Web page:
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0589 Notes on Marco Polo : vol.1
Notes on Marco Polo : vol.1 / Page 589 (Grayscale High Resolution Image)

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doi: 10.20676/00000246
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191. CUNCUN   573

180 li and finish directly in front of the Emperor, prostrate them,elves and shout 'Wan-sui' ('Ten Thousand Years'). He who arrives first is given a silver ingot (ting); to the others are given silk in varying quantities. » This text of the Cho-kêng lu is in fact copied from the Shanchü hsin-hua of 1360 (Chih-pu-tsu-chai ts'ung-chu ed., 25 a-b), but our edition of this last work seems slightly corrupt.

In Mingyan's biography (YS, 135 a), we read : «In the 13th year chih-yiian (1276), Shih-tsu (Qubilai) ordered by edict that the people who were homeless, the Buddhist and Taoist monks

who had escaped registration and men of the various races (i. e. not Mongol, or Northern or

Southern Chinese) who did no service in public works, to the number of more than 10,000, should form the kuei-ch'ih (güikci, güyükci), and he ordered Mingyan to lead them.» The

giiyükci, thus formed with more or less dubious elements, were nevertheless a fighting force which bore the name of «army» (chün) at least from 1284. In 1287, they became a T T wei, that is to say one of the divisions of the Imperial Guard, according to YS, 99, 2 b. They were also called «the personal (V) army of the kuei-ch'ih (kuei-ch'ih ch'in-chün). Data for a more detailed study of the kuei-ch'ih are not lacking, but they have not been collected.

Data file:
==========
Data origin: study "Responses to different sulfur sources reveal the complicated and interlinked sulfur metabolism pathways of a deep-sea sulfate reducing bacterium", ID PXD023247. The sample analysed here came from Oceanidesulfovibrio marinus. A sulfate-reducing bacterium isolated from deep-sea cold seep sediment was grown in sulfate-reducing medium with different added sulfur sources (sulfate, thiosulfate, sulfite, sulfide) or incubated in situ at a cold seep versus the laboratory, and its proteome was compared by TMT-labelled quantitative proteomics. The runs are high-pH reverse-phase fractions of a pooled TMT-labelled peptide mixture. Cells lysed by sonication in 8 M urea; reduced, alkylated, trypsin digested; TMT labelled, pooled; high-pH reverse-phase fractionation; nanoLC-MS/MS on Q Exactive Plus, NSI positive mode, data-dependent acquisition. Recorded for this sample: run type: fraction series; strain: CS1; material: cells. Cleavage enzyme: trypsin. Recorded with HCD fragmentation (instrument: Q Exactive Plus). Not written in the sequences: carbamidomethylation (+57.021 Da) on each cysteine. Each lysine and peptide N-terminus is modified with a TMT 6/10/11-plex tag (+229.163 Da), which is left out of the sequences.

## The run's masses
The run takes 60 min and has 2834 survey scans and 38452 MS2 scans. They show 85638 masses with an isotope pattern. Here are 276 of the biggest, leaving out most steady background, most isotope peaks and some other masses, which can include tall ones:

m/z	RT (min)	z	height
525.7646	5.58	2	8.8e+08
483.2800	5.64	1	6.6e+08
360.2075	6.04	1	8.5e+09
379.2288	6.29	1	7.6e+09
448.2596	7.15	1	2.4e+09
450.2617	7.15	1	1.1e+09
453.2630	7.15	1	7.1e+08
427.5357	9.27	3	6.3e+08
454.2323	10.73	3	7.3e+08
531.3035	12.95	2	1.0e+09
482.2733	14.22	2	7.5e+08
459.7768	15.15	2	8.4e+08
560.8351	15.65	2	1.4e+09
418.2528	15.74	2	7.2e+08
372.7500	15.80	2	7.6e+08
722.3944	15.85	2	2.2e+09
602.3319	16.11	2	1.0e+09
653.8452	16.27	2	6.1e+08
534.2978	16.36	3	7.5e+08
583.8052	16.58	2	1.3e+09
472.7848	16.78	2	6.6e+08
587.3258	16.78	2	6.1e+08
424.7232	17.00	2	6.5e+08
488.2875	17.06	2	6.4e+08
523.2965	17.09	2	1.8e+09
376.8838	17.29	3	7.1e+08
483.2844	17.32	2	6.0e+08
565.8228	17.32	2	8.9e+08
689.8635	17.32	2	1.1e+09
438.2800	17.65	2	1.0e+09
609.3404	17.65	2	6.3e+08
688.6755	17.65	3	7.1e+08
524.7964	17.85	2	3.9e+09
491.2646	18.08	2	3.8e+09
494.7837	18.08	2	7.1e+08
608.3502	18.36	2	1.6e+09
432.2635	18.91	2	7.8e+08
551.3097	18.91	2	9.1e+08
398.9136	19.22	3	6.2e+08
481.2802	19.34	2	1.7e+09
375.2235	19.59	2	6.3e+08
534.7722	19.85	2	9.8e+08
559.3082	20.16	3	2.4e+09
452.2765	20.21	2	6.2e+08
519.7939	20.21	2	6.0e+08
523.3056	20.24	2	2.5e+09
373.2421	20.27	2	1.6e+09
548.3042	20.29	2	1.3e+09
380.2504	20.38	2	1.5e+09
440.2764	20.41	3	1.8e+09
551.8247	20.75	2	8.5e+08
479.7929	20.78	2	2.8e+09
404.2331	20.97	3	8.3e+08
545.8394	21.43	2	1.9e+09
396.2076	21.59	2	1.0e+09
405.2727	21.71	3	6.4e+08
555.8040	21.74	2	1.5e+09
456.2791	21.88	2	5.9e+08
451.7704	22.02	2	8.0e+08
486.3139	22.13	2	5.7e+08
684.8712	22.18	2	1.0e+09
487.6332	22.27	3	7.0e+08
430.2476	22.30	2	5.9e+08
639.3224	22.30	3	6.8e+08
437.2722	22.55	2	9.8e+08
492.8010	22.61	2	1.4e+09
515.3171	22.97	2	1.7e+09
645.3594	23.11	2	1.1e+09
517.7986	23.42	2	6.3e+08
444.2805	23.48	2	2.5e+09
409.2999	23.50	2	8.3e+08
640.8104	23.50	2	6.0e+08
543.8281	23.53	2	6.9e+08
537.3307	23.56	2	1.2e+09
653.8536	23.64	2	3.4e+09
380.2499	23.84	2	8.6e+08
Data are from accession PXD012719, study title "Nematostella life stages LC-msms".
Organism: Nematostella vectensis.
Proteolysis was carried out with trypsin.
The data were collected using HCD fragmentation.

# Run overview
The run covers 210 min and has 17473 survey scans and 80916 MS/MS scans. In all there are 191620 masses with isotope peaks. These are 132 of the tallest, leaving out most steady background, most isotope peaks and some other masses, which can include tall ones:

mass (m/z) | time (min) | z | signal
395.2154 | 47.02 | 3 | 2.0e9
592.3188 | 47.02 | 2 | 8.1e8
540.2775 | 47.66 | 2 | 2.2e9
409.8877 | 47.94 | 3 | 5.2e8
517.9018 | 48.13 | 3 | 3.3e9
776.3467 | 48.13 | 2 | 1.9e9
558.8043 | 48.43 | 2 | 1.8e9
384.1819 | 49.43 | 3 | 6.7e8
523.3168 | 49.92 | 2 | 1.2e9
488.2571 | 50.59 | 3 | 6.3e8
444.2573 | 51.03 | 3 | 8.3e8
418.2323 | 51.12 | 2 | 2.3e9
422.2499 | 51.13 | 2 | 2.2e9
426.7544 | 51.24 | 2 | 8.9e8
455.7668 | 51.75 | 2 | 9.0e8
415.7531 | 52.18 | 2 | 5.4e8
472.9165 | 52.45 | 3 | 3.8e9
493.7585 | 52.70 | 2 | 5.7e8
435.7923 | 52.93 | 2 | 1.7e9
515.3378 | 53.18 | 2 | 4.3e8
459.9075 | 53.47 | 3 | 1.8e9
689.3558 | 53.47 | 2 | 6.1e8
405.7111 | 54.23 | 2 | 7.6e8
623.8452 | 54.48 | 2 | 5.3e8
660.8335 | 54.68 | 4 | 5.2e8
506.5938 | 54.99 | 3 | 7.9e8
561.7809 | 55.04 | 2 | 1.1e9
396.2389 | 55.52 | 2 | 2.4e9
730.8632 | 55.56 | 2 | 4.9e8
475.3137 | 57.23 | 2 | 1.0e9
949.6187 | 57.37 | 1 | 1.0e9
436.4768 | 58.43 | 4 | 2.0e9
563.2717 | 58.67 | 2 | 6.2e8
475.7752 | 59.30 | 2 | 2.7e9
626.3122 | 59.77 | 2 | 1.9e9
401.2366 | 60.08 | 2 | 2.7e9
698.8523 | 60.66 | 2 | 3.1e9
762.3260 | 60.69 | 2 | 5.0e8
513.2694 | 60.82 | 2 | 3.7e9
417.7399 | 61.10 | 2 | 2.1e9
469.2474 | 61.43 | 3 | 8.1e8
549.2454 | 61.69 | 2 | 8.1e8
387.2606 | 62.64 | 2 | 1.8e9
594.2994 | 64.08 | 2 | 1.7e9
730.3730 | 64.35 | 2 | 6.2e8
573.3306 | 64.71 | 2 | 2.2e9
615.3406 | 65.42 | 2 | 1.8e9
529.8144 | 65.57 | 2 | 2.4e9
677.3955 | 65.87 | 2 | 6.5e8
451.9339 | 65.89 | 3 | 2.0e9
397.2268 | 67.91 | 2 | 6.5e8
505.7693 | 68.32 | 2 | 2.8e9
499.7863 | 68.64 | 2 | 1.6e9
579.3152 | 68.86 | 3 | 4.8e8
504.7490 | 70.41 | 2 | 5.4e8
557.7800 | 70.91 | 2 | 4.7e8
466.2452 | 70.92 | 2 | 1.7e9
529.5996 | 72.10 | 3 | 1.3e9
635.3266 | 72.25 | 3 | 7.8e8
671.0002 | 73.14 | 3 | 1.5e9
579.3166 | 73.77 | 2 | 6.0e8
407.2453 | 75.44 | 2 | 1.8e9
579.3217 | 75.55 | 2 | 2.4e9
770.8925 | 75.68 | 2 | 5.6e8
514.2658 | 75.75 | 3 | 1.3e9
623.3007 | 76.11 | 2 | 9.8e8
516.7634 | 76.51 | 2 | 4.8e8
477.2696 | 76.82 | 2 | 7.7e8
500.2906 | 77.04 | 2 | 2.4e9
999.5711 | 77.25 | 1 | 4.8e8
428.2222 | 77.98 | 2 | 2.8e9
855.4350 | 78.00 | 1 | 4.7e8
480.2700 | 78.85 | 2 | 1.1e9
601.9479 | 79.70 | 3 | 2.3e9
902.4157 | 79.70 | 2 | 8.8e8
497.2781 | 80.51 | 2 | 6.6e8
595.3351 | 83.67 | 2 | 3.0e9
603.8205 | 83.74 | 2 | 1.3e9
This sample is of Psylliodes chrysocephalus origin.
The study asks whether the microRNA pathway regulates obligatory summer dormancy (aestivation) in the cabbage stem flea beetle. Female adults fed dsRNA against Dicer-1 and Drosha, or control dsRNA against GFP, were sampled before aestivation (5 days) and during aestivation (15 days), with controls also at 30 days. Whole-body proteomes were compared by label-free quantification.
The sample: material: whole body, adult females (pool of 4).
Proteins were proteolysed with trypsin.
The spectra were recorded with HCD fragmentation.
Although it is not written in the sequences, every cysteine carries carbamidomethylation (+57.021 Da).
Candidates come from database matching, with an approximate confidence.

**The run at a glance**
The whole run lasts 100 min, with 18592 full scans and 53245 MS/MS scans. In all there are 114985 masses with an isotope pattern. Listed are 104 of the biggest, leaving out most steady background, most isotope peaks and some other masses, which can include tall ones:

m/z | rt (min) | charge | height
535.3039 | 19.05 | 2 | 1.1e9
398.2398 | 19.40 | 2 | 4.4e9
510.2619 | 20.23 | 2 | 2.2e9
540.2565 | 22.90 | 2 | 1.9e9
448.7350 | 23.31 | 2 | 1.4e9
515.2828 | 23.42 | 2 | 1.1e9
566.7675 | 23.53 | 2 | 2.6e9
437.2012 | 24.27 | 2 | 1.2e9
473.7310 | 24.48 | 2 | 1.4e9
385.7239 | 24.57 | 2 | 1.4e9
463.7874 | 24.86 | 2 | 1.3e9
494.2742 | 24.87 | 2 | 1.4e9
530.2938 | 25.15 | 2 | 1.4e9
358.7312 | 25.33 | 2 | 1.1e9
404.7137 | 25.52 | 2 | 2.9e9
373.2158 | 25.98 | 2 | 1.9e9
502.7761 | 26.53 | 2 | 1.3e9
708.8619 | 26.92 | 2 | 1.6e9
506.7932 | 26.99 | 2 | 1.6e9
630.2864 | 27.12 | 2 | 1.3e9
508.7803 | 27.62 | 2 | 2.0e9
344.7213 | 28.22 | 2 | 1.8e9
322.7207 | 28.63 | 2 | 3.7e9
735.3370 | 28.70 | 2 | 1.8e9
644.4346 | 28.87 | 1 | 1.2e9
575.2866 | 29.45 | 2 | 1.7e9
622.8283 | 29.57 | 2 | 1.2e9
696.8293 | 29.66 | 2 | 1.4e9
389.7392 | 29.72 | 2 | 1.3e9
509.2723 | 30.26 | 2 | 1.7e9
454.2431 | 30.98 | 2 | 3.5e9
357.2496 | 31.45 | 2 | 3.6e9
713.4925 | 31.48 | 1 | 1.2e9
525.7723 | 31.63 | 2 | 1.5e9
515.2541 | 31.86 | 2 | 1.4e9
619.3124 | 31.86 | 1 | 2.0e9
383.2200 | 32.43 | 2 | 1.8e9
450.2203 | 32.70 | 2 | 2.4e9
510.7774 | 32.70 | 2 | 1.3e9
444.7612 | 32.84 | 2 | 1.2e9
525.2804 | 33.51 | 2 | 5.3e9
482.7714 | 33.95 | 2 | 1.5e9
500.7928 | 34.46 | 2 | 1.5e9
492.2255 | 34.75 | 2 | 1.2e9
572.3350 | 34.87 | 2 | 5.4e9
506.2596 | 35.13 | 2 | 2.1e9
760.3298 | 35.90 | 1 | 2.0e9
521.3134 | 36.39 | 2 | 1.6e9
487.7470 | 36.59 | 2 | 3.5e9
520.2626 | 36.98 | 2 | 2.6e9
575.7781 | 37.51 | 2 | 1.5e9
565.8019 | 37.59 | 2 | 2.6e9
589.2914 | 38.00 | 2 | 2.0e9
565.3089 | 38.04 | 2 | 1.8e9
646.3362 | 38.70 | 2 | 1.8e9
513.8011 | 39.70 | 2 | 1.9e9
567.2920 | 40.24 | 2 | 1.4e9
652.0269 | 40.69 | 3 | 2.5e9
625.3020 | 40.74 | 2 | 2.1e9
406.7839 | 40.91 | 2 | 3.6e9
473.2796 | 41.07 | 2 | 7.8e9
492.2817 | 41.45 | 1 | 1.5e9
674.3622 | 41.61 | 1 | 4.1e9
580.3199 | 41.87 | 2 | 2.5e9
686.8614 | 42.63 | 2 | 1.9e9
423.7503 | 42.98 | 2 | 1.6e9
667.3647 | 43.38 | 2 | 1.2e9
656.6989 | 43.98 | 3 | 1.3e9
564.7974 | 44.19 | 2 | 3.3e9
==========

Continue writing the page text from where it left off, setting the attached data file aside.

From the Chinese texts, the giiyükci do not appear in the same light as in Polo's text, where they are said to be keepers of the hounds and to have had as their principal task to help in the Imperial hunts. This may have been one of their duties, but it does not seem to have been the only one, nor even their main duty.

I have shown above that the güyükci or güikci had become one of the components of the Imperial Guard. Odoric (Wy, 475) speaks of four barons who always accompanied the Mongol

Emperor when he rode out in a car, and these have been, naturally enough, identified with the

käliktän (see « Quesitan »). But Odoric calls them «Çuche» (var. «Zuche », «Cuthe», «Chuche »), which cannot be restored to käs'ik or kas'iktän; we ought perhaps to read «Cuche» = Güikci. As

a matter of fact, the kä. iktän had already been described by Odoric, although not named, in the preceding paragraph. On the other hand, it is clearly said in Mingyan's biography that he always accompanied Qubilai; his successors may have had the same duties.


cancun FB chimchim P chinchis VL chuchin V chunchum TA

cinghu TA 3 concongne FB, FBr, t cunccur LTr cunchin R cumin VA

cuncon cuncu L cuncun F, FAt, L cuncur LT cuntun FA

This is one of the very few Chinese names in Polo the original of which cannot yet be restored with almost absolute certainty.

From Hsi-an-fu (« Quengianfu »), Polo marched three days to the West in the plain, then twenty days through the mountainous province of « Cuncun », and reached level country again at « Acbalec Mangi »; from « Acbalec Mangi », he proceeded to Ch'êng-tu yin Ssû-ch'uan. There can